The warm May weather has at last arrived! Vegetable gardeners can now sow seeds or transplant whatever eatable options meets their fancy. If you are like me and 85 percent of American gardeners, planting one or two tomato plants is an absolute rite of spring. Smelling the unique odor of the tomato leaves and stems fills my mind with images of juicy red slices in sandwiches and of bowls of gazpacho.
Most vegetable aficionados expand from just tomatoes to include other popular plants, such as peppers, cucumbers, lettuce, carrots, and onions. If the fresher taste and greater nutrition of locally grown foods have you yearning to become a better gardener, The Timber Press Guide to Vegetable Gardening in the Southeast (Timber Press, 2013) should be required reading for you.
The author, Ira Wallace, is well qualified to write a book on gardening for the Southeastern section of the country. She was raised gardening in Florida and currently resides in the cooperative Acorn Community in Virginia. There she is a master gardener and worker/owner of the Southern Seed Exposure Exchange for organic and heirloom plants. This company sells approximately 700 seeds for plants that flourish in the Southeast.
Wallace begins her volume with a “Get Started” section on garden planning. This part includes explanations of the various temperature and moisture differences in areas of the Southeast, such as coastal plains, Piedmont, and mountains. One of the more interesting items, a natural gardening chart, assists with determining planting times in our era of changing weather patterns. This list connects the blooming of familiar plants, such as dandelions, daffodils, redbuds, forsythia and others, with the proper times to plant specific vegetables.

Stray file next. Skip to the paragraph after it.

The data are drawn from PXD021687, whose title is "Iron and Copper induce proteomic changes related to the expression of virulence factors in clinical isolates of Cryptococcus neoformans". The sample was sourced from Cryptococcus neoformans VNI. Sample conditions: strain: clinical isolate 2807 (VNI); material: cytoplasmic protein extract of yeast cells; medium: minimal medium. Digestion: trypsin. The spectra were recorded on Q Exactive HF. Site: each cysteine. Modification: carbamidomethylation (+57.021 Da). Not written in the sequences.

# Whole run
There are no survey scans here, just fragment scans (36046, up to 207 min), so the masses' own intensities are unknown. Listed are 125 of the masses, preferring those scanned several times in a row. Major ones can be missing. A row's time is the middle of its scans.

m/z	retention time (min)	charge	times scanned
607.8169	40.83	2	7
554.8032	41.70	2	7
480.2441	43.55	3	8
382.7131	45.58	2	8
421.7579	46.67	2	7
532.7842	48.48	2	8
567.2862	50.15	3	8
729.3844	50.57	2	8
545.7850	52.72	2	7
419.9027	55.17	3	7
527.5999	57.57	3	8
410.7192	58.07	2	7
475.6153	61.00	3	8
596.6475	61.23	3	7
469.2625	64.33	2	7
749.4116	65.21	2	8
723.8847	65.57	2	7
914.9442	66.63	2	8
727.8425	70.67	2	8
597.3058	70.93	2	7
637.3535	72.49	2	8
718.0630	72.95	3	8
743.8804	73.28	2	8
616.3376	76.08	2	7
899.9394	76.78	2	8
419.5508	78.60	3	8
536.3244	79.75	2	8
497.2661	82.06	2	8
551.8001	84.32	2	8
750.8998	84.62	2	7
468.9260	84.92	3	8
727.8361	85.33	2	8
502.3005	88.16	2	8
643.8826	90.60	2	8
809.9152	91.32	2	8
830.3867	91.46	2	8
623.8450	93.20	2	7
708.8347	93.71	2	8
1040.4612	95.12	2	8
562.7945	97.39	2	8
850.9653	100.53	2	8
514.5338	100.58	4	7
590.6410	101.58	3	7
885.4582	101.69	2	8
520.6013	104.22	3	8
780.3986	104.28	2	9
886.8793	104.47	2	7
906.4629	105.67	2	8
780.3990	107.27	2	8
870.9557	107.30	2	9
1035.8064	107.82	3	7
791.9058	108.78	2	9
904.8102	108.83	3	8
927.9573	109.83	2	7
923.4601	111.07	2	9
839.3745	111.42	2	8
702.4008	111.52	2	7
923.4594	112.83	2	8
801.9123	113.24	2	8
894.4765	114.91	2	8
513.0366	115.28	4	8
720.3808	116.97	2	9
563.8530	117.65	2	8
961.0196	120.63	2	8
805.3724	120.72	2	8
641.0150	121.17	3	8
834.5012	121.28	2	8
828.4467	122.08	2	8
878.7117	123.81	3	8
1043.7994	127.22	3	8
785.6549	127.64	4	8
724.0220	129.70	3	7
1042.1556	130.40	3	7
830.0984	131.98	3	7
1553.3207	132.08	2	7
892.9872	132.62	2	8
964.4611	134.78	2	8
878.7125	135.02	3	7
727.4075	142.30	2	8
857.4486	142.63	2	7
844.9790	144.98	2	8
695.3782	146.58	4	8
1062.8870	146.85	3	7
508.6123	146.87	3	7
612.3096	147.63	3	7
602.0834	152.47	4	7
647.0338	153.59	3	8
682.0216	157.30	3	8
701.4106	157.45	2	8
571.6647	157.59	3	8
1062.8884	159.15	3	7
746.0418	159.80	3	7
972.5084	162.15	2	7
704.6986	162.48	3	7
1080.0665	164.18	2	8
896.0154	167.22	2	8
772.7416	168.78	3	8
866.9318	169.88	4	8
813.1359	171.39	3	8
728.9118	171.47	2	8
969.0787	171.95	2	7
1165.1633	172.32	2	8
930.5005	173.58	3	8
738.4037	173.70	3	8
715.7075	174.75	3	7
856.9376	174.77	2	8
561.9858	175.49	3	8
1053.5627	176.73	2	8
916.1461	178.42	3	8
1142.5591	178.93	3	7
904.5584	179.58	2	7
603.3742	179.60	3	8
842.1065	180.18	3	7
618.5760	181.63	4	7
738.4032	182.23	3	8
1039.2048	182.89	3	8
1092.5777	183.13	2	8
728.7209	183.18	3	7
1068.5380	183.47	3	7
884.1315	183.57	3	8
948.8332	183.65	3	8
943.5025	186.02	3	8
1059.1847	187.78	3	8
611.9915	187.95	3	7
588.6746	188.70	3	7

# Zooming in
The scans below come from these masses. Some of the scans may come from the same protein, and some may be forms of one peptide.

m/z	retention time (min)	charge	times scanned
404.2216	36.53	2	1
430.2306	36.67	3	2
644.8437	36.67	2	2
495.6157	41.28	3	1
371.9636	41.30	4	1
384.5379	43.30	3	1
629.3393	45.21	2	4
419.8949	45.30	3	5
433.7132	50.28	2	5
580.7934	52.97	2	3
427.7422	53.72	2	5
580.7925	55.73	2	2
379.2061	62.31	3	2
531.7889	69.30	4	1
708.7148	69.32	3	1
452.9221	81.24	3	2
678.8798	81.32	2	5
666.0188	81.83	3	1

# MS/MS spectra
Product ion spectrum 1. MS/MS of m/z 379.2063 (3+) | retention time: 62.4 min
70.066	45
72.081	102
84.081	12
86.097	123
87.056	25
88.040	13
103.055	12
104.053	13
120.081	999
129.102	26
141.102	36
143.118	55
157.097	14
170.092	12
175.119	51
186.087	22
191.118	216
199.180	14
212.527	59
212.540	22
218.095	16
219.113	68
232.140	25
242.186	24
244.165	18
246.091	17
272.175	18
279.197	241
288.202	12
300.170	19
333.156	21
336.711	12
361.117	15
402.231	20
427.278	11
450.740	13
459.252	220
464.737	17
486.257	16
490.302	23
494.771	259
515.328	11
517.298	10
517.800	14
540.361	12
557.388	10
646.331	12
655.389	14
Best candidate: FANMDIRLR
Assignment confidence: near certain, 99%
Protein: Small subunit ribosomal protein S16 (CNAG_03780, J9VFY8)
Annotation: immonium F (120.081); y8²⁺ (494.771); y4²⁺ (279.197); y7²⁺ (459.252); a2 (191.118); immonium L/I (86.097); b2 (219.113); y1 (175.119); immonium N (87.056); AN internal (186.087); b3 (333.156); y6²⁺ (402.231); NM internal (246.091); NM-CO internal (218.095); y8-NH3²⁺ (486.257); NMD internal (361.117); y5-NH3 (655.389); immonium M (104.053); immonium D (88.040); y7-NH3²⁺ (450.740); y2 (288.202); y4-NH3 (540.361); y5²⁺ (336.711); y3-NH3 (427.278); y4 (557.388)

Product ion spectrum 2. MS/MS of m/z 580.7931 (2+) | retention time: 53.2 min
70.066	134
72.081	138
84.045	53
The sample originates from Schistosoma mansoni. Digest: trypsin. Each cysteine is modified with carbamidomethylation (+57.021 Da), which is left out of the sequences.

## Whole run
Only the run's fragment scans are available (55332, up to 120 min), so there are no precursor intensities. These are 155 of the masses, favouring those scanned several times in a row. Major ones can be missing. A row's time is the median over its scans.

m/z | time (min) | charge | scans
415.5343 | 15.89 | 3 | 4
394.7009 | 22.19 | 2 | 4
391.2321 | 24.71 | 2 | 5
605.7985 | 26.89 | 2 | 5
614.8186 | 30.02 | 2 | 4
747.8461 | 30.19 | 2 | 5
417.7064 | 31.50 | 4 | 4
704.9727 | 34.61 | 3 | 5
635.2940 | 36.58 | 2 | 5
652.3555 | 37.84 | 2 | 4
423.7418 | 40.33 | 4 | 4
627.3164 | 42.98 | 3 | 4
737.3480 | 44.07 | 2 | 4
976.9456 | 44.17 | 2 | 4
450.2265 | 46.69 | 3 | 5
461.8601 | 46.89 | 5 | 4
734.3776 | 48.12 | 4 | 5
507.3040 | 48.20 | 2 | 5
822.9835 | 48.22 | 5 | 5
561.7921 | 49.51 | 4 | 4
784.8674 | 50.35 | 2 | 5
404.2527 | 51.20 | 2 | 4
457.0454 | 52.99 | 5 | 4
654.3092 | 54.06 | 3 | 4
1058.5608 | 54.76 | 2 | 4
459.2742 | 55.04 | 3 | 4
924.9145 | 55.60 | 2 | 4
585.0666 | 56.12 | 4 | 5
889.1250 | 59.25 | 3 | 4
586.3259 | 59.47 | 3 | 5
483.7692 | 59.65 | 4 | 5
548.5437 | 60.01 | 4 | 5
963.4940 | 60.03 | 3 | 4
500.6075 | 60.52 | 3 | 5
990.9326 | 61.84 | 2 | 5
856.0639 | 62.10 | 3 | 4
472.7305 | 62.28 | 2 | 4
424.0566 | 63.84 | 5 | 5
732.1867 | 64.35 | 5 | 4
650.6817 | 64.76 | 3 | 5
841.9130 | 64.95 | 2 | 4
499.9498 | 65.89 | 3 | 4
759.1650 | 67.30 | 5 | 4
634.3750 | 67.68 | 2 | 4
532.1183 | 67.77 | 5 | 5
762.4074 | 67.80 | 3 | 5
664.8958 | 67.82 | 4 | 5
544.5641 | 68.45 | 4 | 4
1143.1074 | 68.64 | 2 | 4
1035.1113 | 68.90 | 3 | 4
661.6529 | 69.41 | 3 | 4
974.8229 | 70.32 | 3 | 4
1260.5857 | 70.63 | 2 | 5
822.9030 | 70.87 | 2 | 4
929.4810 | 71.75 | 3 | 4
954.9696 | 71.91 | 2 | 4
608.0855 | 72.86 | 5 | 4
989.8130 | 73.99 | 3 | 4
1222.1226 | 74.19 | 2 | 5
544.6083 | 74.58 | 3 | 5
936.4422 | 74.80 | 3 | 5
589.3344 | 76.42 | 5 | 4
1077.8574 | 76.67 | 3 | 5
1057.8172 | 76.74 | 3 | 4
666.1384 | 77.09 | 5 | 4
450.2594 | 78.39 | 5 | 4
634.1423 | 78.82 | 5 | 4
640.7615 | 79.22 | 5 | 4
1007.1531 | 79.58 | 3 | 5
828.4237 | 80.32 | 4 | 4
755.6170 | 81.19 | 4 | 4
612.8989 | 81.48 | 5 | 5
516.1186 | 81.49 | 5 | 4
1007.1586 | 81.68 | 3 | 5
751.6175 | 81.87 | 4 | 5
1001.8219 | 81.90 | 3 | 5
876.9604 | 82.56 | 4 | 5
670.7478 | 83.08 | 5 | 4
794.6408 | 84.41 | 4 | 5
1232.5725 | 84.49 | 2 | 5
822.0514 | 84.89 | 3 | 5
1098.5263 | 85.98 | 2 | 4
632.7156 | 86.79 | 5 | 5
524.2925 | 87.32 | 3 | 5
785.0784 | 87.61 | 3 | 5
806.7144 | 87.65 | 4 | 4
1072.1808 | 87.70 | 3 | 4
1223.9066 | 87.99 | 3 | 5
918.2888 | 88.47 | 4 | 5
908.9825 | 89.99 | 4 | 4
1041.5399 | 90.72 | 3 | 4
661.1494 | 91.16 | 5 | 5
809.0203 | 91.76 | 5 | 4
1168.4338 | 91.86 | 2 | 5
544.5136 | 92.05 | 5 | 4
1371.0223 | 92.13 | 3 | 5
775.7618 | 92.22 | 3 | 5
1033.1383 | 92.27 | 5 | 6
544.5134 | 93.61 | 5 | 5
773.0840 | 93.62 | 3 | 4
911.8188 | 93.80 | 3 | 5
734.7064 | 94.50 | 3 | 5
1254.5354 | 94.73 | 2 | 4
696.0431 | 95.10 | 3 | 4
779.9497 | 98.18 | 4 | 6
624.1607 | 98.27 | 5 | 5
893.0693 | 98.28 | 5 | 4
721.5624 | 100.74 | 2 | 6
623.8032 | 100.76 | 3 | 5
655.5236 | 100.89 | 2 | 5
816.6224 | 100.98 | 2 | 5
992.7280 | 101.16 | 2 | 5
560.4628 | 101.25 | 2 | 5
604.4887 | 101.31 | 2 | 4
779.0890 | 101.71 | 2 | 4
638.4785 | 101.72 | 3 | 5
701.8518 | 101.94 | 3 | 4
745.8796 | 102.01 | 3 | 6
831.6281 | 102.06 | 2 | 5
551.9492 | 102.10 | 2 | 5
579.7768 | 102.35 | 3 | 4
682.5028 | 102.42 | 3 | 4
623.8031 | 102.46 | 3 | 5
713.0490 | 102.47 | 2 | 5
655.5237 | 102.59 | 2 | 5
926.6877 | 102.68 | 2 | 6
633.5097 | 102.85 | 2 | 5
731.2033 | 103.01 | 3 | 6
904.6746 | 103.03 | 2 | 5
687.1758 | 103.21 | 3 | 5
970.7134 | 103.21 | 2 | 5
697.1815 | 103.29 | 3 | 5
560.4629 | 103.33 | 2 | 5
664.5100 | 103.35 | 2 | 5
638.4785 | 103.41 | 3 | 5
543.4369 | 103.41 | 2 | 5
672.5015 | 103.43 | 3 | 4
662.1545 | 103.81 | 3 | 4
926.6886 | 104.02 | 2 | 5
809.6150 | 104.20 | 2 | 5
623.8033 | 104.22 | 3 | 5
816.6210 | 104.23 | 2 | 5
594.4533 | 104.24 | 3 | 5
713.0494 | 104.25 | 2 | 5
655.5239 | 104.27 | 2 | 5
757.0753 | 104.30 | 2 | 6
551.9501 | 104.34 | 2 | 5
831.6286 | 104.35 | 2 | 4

The “Get Planting” section provides activities for the twelve months of the busy gardener’s year. Covered here are the when, what and how for any aspect of vegetable gardening that you will need. Seed propagation, transplanting, successive planting, and simple structures for heat and cold protection are all clearly explained.
Introducing the section, “Edibles A to Z,” are separate charts for the lower and upper Southeast that indicate differences in times for planting and harvesting vegetables for the two areas. Artichoke to zucchini, including common Southern vegetables and a few that have recently appeared on restaurant menus, are discussed here. Information on growing, harvesting, best varieties for the Southeast, and how to save seeds is provided for each plant.
During an interview, Wallace described her book’s goal as “let me lead you into a new world of seasonal, fresh, local food.” She continues by correctly stating that her book “will help you save time and energy while growing your own food sustainably.” Wallace’s claims are supported by the volume’s detailed content, and its recognition as a Notable Book by the Southern Garden History Society.
Christine Thomson is a Raleigh gardener obsessed with plants. She is a volunteer at the Raulston Arboretum and fills her spare time reading books, especially volumes about vegetation.